Although Piach was slightly ahead of her time, it wasn’t until she saw a cool customized chair at a small tradeshow in a design center in 2009 – and observed the same trend at the 2011 Toronto Interior Design Show – that she realized this was in fact an intriguing concept to designers. “I exhibited at the Toronto Interior Design show in 2011 and it was there that my hunch was validated. Customization was really starting to take hold as the economy had shifted, and a void was being filled with short-run, on-trend requests,” Piach adds. “Today, customization is everywhere. It’s become the norm. But even though it may be the norm, it’s the simple fact of knowing that every project breathes its uniqueness, each with its own personality, color, shape, and scale. It’s always new and exciting.” Attending design fairs and events is a surefire way to develop a keen understanding of your customer base; plus, being consistent with your research and networking helps with identifying trends before others.
There’s also a high value associated with being nimble and responsive to trends through wide-format digital print, especially to someone who knows a thing or two about how they affect business. Aqeel Ahmed is the managing director of Sleek Editions, a UK-based furniture manufacturer that opened a digital textile division in response to the demand for customization. “We have to keep up with customers’ growing demand for luxury interior spaces and offer more than just plain, simple products and fabrics,” Ahmed says. “We love offering a full bespoke offering to the customer starting with furniture and furnishings. We can even print bespoke fabrics.” According to Homepolish, leveraging a custom option in furniture design doesn’t necessarily mean cost savings for the designer or client. It may, however, translate into time saved searching for the perfect piece or solution for a design dilemma in an awkward sized space. In the most obvious sense, customizing furniture fabrics means your client will have a piece no one else does.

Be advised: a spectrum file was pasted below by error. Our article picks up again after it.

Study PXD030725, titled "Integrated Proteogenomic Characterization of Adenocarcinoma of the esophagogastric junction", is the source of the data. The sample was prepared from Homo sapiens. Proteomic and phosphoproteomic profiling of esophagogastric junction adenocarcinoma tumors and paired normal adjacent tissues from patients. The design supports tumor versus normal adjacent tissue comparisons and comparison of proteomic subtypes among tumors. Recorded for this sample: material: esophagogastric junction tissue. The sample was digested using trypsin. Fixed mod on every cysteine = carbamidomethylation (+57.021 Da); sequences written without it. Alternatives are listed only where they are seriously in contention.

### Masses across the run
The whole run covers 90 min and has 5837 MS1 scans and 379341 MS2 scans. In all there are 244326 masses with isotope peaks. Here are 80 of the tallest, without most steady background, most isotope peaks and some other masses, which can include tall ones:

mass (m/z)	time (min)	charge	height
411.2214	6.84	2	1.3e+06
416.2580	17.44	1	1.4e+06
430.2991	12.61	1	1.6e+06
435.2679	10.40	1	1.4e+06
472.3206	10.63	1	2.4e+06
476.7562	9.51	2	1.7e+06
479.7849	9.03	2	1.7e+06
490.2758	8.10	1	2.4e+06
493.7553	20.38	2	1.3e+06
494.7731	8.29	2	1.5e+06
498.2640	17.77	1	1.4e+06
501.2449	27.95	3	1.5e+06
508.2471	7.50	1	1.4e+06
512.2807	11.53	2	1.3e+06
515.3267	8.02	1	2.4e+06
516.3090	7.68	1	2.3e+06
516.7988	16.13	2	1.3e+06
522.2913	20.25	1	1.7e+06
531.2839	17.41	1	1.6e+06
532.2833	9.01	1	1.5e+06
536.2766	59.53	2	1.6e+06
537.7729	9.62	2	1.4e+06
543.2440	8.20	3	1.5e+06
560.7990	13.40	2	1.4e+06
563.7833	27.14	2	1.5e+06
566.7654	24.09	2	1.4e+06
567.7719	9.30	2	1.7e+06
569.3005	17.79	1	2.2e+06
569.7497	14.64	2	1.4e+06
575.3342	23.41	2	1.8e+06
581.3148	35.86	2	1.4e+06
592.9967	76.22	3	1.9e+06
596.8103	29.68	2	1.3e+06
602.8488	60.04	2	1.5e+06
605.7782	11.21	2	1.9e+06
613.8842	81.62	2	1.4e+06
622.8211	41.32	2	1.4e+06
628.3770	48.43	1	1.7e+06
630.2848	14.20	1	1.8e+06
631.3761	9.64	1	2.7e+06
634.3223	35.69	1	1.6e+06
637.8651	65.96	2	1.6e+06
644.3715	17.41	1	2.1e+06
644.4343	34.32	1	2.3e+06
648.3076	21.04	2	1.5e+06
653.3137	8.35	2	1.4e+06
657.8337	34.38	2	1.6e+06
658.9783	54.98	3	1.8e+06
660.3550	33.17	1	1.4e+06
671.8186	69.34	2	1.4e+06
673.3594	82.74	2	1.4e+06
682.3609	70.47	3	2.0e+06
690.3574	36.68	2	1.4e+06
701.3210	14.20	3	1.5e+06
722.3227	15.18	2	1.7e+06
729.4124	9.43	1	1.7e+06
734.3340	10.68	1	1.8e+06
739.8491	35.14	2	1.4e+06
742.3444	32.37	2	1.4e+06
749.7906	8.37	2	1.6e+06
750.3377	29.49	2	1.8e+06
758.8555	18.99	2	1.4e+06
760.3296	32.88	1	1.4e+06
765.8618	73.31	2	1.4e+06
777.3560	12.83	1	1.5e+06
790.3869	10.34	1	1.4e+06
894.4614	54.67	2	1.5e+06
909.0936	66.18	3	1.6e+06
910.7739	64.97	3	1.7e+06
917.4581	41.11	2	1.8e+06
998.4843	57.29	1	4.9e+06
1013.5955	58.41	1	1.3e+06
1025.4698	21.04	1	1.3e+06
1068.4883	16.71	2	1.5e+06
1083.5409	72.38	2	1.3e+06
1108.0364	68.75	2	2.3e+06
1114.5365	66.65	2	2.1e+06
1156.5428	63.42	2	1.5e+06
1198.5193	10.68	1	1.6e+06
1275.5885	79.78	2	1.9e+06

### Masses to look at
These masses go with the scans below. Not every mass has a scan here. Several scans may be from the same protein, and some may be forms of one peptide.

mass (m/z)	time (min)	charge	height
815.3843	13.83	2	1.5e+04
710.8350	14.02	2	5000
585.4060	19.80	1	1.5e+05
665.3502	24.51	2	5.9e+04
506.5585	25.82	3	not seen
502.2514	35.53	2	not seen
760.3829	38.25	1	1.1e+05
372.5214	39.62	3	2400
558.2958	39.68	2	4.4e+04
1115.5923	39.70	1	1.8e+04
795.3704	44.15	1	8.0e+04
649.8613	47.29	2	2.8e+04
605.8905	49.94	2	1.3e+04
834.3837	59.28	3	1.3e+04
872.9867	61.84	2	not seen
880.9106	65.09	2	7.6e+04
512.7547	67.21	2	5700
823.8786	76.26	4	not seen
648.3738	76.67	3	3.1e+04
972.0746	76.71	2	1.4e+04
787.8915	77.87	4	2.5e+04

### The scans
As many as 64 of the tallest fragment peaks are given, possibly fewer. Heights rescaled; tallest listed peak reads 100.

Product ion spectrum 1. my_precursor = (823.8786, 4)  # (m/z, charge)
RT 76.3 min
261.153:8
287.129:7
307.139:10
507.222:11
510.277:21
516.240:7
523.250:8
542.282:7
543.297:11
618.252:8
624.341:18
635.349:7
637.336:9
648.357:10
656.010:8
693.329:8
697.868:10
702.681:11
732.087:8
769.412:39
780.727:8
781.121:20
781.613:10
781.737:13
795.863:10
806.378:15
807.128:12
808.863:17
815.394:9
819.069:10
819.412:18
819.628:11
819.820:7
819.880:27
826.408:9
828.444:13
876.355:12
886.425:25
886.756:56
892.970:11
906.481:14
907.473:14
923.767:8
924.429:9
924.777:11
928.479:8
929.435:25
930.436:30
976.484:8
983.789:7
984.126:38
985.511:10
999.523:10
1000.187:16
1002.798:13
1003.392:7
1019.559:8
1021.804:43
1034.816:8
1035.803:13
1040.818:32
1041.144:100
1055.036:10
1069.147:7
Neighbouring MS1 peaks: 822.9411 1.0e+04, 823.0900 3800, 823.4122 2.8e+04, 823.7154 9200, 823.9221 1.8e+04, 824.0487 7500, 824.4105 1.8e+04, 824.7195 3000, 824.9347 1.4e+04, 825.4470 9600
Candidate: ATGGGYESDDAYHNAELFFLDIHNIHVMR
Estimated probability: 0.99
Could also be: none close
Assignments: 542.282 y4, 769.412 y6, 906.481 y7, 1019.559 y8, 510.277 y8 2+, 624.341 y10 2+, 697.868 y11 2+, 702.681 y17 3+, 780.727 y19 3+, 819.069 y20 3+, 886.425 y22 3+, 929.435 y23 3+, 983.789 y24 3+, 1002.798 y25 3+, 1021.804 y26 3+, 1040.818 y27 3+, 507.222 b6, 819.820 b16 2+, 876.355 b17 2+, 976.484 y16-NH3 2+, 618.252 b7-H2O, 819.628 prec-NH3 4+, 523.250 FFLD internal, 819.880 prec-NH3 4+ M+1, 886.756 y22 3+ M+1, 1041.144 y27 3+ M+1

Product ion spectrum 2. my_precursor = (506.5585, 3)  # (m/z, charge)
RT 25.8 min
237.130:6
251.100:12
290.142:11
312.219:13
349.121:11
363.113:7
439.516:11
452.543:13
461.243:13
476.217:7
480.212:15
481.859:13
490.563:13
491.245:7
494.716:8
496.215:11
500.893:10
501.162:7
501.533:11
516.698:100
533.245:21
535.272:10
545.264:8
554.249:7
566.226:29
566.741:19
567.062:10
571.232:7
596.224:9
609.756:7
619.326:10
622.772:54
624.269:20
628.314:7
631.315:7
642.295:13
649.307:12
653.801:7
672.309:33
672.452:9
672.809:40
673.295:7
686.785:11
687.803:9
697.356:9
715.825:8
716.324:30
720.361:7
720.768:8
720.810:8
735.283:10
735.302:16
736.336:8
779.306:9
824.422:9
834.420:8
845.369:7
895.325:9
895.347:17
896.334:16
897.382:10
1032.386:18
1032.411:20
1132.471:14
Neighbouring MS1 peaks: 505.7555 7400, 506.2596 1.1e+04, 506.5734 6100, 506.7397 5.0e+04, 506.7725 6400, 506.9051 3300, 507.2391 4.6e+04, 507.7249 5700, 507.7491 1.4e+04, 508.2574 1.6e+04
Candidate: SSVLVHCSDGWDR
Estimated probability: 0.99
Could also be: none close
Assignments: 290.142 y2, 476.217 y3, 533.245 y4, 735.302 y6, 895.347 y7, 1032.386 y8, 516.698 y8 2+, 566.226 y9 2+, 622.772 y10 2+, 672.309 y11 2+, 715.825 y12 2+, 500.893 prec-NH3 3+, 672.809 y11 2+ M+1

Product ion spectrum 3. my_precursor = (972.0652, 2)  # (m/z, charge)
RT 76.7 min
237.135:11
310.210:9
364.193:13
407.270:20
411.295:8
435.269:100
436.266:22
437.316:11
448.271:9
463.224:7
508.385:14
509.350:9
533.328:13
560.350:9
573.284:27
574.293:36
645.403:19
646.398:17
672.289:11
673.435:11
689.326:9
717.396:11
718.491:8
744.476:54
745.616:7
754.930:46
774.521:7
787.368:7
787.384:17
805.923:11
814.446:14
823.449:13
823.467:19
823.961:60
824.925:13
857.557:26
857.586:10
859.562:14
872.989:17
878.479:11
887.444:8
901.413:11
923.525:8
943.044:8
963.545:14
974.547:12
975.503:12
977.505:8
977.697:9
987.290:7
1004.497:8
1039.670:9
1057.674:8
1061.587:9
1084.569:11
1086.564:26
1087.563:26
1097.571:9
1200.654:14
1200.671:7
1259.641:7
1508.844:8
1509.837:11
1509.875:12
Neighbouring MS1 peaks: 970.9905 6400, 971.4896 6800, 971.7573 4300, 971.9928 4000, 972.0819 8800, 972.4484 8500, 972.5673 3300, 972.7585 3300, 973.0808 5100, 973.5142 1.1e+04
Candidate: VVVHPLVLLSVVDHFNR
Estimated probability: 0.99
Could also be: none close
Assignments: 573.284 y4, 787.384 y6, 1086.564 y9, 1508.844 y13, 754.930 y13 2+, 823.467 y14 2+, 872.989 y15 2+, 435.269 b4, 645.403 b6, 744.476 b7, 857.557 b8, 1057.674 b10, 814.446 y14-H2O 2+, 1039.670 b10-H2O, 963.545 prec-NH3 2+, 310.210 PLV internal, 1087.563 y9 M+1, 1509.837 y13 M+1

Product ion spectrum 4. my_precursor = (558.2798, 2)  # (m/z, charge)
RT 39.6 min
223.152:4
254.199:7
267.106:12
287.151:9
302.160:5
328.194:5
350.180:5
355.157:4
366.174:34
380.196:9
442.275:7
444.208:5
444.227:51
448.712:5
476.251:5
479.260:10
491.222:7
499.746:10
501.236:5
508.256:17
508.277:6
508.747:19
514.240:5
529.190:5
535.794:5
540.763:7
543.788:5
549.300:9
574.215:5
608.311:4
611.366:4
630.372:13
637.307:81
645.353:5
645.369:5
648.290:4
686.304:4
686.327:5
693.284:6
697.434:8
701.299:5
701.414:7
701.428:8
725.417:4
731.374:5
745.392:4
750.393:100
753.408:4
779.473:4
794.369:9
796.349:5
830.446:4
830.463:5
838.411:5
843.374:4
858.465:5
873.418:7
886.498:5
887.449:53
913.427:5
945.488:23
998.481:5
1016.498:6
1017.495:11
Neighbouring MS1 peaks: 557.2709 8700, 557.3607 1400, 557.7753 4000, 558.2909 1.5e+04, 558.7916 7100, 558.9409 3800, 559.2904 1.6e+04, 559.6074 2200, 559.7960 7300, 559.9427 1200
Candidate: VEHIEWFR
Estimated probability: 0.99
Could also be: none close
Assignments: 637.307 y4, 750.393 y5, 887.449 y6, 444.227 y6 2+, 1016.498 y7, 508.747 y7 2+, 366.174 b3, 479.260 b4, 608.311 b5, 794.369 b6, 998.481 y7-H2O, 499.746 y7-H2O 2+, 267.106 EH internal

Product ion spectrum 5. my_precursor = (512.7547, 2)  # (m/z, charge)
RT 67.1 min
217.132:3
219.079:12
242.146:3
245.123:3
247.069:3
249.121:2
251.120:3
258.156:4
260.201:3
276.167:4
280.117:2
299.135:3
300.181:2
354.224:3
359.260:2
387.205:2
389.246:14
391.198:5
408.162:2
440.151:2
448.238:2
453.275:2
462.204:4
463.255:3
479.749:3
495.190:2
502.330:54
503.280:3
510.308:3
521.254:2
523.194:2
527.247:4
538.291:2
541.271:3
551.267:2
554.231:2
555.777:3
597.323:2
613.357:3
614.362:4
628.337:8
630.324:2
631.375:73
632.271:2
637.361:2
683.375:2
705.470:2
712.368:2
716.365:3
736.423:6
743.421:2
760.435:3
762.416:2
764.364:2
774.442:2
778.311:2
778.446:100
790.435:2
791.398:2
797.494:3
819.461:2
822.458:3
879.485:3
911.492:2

Five years ago, Sleek Editions’ parent company realized versatility was another compelling reason for incorporating digital print into the business. Ahmed describes how trend curation is used to develop marketable products: “The greatest challenge is keeping up with the constantly changing trends in the market. Customers are more and more demanding, and we have to constantly stay ahead. We do this by traveling to trade fairs and gaining inspiration, and then adding our twist to what is happening in the market. We also have in-house designers, and we research and develop our own unique style products.” Additionally, digital print has paved the way for Ahmed to work with interior designers creating their own customized fabrics.
Amping the Visual Experience